Capturing heat from the furnace
Heat recovery options
Natural gas-fired process furnaces are widely used in industry, particularly in applications involving metallurgy, heat-treating, glass and ceramics. Even at today’s attractive rates for natural gas as an industrial fuel, it makes complete sense to recover as much of the waste heat from the furnace as possible and use it for beneficial purposes.
Sources of Heat Loss
In any furnace operation, heat is lost from the furnace skin, from heated product leaving the treatment area, from conveyer or pusher equipment, from excessive draft and from open doors or other access points. But easily the largest and most concentrated type of heat loss is from the furnace exhaust, some with temperatures of 1000° F or higher. Fortunately, this is usually also the most practical heat to recover and reuse.
Two types of heat recovery systems that are commonly used with industrial furnaces are recuperators and regenerators. According to the U.S. Department of Energy, the recuperator is the most widely used heat recovery device. A recuperator is a gas-to-gas heat exchanger that is installed on the furnace exhaust that preheats incoming combustion air.
With relatively clean natural gas combustion exhaust, these heat exchange surfaces may even be finned or dimpled to capture the maximum amount of heat. Although the combustion exhaust itself is clean, the heating process may be producing corrosive or particulate byproducts that could damage or clog a high efficiency heat exchanger such as one with fins. Be sure your recuperator design takes into account the specific characteristics of your furnace operation.
Technology is Available
John Sultzbaugh is the Director of Engineering for Hauck Manufacturing Company of Lebanon, Pennsylvania. Hauck both manufactures furnace combustion equipment, including recuperative burners, and offers custom engineering services to industrial furnace users. Sultzbaugh points out that the current attractive pricing of natural gas from domestic sources encourages the use of gas-fired furnaces, but in some cases may give recuperation retrofits a longer payback. However, he also points out that for operators with site emission permits written on a lb/MMBtu basis, recuperation allows the use of more furnace capacity, hence increased productivity.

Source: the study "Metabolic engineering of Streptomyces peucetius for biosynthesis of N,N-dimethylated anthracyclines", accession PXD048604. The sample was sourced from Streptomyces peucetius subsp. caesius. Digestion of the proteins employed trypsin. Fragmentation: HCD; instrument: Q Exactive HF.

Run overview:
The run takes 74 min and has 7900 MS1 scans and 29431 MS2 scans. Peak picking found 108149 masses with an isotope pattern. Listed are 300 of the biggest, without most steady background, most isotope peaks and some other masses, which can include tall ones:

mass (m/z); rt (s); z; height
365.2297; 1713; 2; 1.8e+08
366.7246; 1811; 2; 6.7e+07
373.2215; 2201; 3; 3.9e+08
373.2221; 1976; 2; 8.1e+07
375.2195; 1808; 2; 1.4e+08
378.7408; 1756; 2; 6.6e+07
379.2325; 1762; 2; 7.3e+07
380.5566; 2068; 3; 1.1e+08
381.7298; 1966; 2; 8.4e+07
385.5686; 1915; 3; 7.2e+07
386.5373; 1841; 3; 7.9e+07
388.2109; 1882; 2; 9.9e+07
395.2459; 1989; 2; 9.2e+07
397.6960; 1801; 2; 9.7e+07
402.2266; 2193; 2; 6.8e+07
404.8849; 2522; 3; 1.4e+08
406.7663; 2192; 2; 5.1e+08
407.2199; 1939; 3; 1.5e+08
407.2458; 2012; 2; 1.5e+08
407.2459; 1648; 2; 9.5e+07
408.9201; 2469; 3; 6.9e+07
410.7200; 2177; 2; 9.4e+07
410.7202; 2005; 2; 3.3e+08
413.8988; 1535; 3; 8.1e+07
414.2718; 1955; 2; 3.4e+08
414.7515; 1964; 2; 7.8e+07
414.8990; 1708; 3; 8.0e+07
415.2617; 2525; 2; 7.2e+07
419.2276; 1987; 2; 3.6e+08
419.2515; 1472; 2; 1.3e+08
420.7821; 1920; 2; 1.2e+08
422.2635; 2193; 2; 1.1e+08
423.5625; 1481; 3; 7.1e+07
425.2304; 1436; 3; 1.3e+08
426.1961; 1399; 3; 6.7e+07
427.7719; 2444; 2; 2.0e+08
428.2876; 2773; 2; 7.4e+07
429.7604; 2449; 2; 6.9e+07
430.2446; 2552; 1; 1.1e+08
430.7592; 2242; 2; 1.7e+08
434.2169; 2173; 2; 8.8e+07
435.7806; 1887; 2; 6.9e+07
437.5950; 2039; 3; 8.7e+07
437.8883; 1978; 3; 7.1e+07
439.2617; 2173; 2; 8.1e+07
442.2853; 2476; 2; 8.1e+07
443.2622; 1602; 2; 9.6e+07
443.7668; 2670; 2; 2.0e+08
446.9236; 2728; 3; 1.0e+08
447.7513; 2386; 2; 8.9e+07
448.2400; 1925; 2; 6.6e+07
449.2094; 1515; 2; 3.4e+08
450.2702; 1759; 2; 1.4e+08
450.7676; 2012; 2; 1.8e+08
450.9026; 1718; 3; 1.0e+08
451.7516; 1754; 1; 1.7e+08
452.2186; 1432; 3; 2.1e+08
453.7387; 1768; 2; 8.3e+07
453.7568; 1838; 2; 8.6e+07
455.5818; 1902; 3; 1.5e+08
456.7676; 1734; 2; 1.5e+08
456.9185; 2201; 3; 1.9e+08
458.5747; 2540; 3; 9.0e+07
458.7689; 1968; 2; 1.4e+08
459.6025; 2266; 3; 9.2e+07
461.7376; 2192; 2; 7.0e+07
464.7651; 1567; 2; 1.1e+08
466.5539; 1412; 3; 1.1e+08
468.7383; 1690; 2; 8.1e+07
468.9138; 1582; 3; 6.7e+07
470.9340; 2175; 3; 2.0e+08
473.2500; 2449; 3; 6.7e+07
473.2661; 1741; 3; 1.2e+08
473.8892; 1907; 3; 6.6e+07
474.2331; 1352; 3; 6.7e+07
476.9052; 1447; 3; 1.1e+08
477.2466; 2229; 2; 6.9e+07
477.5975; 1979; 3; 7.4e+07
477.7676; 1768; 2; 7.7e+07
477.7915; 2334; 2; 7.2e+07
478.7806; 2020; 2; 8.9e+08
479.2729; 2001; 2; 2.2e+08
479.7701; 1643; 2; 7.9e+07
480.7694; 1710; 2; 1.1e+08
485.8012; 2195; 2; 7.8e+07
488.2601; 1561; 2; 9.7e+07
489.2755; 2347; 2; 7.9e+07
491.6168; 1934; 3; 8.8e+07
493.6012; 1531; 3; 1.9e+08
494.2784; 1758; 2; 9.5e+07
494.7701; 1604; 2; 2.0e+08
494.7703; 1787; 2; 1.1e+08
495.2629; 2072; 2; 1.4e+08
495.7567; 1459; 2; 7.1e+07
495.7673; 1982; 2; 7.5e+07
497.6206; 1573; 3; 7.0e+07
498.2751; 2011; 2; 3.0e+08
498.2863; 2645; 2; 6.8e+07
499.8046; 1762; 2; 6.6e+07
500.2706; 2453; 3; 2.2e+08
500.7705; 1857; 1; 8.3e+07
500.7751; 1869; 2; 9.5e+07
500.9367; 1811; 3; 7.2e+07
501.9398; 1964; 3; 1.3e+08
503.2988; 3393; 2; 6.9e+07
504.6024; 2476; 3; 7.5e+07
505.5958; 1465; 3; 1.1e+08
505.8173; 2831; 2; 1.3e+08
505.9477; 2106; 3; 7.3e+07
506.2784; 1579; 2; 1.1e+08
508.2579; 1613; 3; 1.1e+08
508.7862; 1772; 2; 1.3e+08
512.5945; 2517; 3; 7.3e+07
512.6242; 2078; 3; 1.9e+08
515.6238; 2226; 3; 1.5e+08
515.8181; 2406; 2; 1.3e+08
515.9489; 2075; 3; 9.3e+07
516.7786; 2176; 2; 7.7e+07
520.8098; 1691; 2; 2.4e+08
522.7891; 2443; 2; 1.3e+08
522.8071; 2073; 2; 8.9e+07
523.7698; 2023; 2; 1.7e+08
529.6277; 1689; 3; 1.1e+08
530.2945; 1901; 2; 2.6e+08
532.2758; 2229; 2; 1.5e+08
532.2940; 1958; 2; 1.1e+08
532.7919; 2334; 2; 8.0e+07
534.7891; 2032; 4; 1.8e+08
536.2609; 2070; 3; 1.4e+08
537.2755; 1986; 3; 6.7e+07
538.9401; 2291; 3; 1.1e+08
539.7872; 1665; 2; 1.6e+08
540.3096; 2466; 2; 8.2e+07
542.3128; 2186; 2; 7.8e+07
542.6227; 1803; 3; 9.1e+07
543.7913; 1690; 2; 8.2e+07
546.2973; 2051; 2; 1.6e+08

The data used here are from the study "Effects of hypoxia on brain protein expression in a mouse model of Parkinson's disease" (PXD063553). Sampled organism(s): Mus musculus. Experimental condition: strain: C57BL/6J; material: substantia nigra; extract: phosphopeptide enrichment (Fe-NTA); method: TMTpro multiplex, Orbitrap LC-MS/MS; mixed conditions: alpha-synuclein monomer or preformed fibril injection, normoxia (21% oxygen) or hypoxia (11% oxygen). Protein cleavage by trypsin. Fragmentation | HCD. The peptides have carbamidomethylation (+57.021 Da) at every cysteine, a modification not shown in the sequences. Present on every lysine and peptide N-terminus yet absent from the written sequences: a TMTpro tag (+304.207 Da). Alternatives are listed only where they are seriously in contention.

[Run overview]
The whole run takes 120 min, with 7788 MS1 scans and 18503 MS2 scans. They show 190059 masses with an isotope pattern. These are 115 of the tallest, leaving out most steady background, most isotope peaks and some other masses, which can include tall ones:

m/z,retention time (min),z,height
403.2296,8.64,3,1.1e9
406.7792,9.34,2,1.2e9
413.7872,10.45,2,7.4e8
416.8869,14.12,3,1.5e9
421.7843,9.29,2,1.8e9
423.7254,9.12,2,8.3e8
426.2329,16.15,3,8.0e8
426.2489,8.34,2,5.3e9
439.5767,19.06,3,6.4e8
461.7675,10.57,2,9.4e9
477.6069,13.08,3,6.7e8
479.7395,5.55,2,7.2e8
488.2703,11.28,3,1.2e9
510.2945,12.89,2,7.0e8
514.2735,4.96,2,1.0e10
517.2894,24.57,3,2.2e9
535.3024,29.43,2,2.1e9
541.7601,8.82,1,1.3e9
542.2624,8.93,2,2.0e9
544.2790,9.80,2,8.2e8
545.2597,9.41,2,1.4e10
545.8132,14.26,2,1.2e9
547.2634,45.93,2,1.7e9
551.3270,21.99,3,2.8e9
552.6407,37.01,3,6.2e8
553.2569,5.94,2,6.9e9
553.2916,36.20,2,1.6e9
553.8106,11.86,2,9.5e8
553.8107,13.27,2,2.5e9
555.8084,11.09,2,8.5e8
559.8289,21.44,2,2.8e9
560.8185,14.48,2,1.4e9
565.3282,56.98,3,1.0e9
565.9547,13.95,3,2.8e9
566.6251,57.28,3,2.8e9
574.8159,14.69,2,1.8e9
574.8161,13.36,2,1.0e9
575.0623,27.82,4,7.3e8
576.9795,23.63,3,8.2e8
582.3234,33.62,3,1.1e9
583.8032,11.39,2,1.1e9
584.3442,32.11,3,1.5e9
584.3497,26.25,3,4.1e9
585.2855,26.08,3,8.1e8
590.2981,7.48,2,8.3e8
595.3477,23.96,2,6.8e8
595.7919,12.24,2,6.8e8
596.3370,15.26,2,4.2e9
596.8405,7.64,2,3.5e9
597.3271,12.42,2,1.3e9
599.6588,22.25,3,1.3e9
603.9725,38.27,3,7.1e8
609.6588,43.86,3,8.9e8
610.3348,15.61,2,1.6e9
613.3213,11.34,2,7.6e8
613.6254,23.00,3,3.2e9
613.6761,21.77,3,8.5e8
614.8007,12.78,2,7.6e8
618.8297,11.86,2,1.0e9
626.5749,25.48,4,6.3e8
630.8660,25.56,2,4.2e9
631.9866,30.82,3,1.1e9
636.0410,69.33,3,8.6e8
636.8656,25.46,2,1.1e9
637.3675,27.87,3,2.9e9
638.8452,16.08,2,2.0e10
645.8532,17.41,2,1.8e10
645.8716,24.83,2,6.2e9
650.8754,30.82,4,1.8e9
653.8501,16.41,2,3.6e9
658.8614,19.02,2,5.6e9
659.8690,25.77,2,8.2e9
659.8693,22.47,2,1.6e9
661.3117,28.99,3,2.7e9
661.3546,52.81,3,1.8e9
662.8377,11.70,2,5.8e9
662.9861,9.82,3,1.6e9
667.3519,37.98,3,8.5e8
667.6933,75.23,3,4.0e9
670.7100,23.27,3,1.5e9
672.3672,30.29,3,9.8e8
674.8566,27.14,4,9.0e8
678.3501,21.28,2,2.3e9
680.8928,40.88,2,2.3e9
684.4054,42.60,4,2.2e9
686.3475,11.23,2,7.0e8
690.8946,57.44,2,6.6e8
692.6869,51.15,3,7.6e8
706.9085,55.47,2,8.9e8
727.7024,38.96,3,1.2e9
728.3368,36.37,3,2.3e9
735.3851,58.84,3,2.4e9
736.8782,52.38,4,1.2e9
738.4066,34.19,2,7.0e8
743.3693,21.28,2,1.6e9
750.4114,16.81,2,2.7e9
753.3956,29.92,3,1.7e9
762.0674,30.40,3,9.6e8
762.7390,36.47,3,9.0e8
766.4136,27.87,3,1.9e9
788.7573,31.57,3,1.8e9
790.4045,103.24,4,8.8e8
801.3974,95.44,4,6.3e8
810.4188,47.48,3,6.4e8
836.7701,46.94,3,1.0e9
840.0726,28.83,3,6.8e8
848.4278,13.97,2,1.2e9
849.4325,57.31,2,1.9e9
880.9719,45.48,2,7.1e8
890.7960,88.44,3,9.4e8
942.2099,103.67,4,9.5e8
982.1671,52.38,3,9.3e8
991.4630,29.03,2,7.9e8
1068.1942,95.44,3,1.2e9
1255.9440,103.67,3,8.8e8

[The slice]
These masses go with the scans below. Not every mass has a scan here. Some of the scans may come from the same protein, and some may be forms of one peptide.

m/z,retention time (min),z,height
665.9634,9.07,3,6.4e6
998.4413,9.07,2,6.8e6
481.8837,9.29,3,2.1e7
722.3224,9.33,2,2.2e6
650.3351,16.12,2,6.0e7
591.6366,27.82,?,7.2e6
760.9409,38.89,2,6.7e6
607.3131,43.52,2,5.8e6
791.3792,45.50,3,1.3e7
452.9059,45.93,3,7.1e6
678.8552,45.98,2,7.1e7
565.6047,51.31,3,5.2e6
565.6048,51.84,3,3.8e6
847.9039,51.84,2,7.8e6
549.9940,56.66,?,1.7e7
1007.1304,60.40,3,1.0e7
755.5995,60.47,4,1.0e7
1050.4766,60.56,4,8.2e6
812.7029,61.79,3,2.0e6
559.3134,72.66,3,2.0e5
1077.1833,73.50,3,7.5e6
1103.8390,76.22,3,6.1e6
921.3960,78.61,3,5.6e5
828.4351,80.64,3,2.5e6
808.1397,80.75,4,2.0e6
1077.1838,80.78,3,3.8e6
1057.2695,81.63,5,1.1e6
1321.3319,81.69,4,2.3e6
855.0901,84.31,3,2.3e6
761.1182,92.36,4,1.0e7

Hauck offers a range of burner types for industrial furnaces, including its Ecomax direct-fired self-recuperative burner for high temperature furnaces in the North American market. The company also provides assistance to customers looking to add recuperation to an existing burner system.
He notes that items to consider include existing burner construction to determine exposed metal parts and insulation that may have to be upgraded to accommodate higher temperature combustion air and flame temperatures. Air supply piping may need to be increased in size or redesigned to allow higher air pressure. Sultzbaugh adds, “We also need to look at the air-fuel ratio, which will require adjustment.”
Asked whether existing burner controls can be adapted to the addition of recuperation, Sultzbaugh explains, “It depends on the type of control method being used. Older type technology using relay logic is not readily adaptable. If an electronic control is used, such as one using mass flow control, it can more readily be adapted via programmable logic controller (PLC) programming changes.“
Firebridge, Inc is a combustion engineering firm headquartered in Burlington, Ontario with wide experience in industrial furnace engineering. Russ Chapman from that firm points out that flue gas recuperators are generally restricted to about 1800° F flue gas temperatures. His company is working on designs that might allow systems to operate at temperatures as high as 2200° F, but for the time being the limitation still stands.
Eclipse, Inc. is a long-time leader in industrial furnace burner technology. According to Jim Roberts from Eclipse, in recent years an important improvement in furnace heat recovery is development of self-recuperative burners, such as Eclipse’s ThermaJet design. He says, “This is the culmination of 20 years of development in the marketplace to get burners that not only eject a hot stream of gases, but bring the exhaust gases back through the burner to recover heat normally lost to the flue.”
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In a year when manufacturing continued to lead the economic rebound, it makes sense that plant manager bonuses rebounded. Plant Engineering’s annual Salary Survey shows both wages and bonuses rose in 2012 after a retreat the year before.
Average salary across all job titles for plant floor management rose 3.5% to $95,446, and bonus compensation jumped to $15,162, a 4.2% increase from the 2010 level and double the 2011 total, which showed a sharp drop in bonus.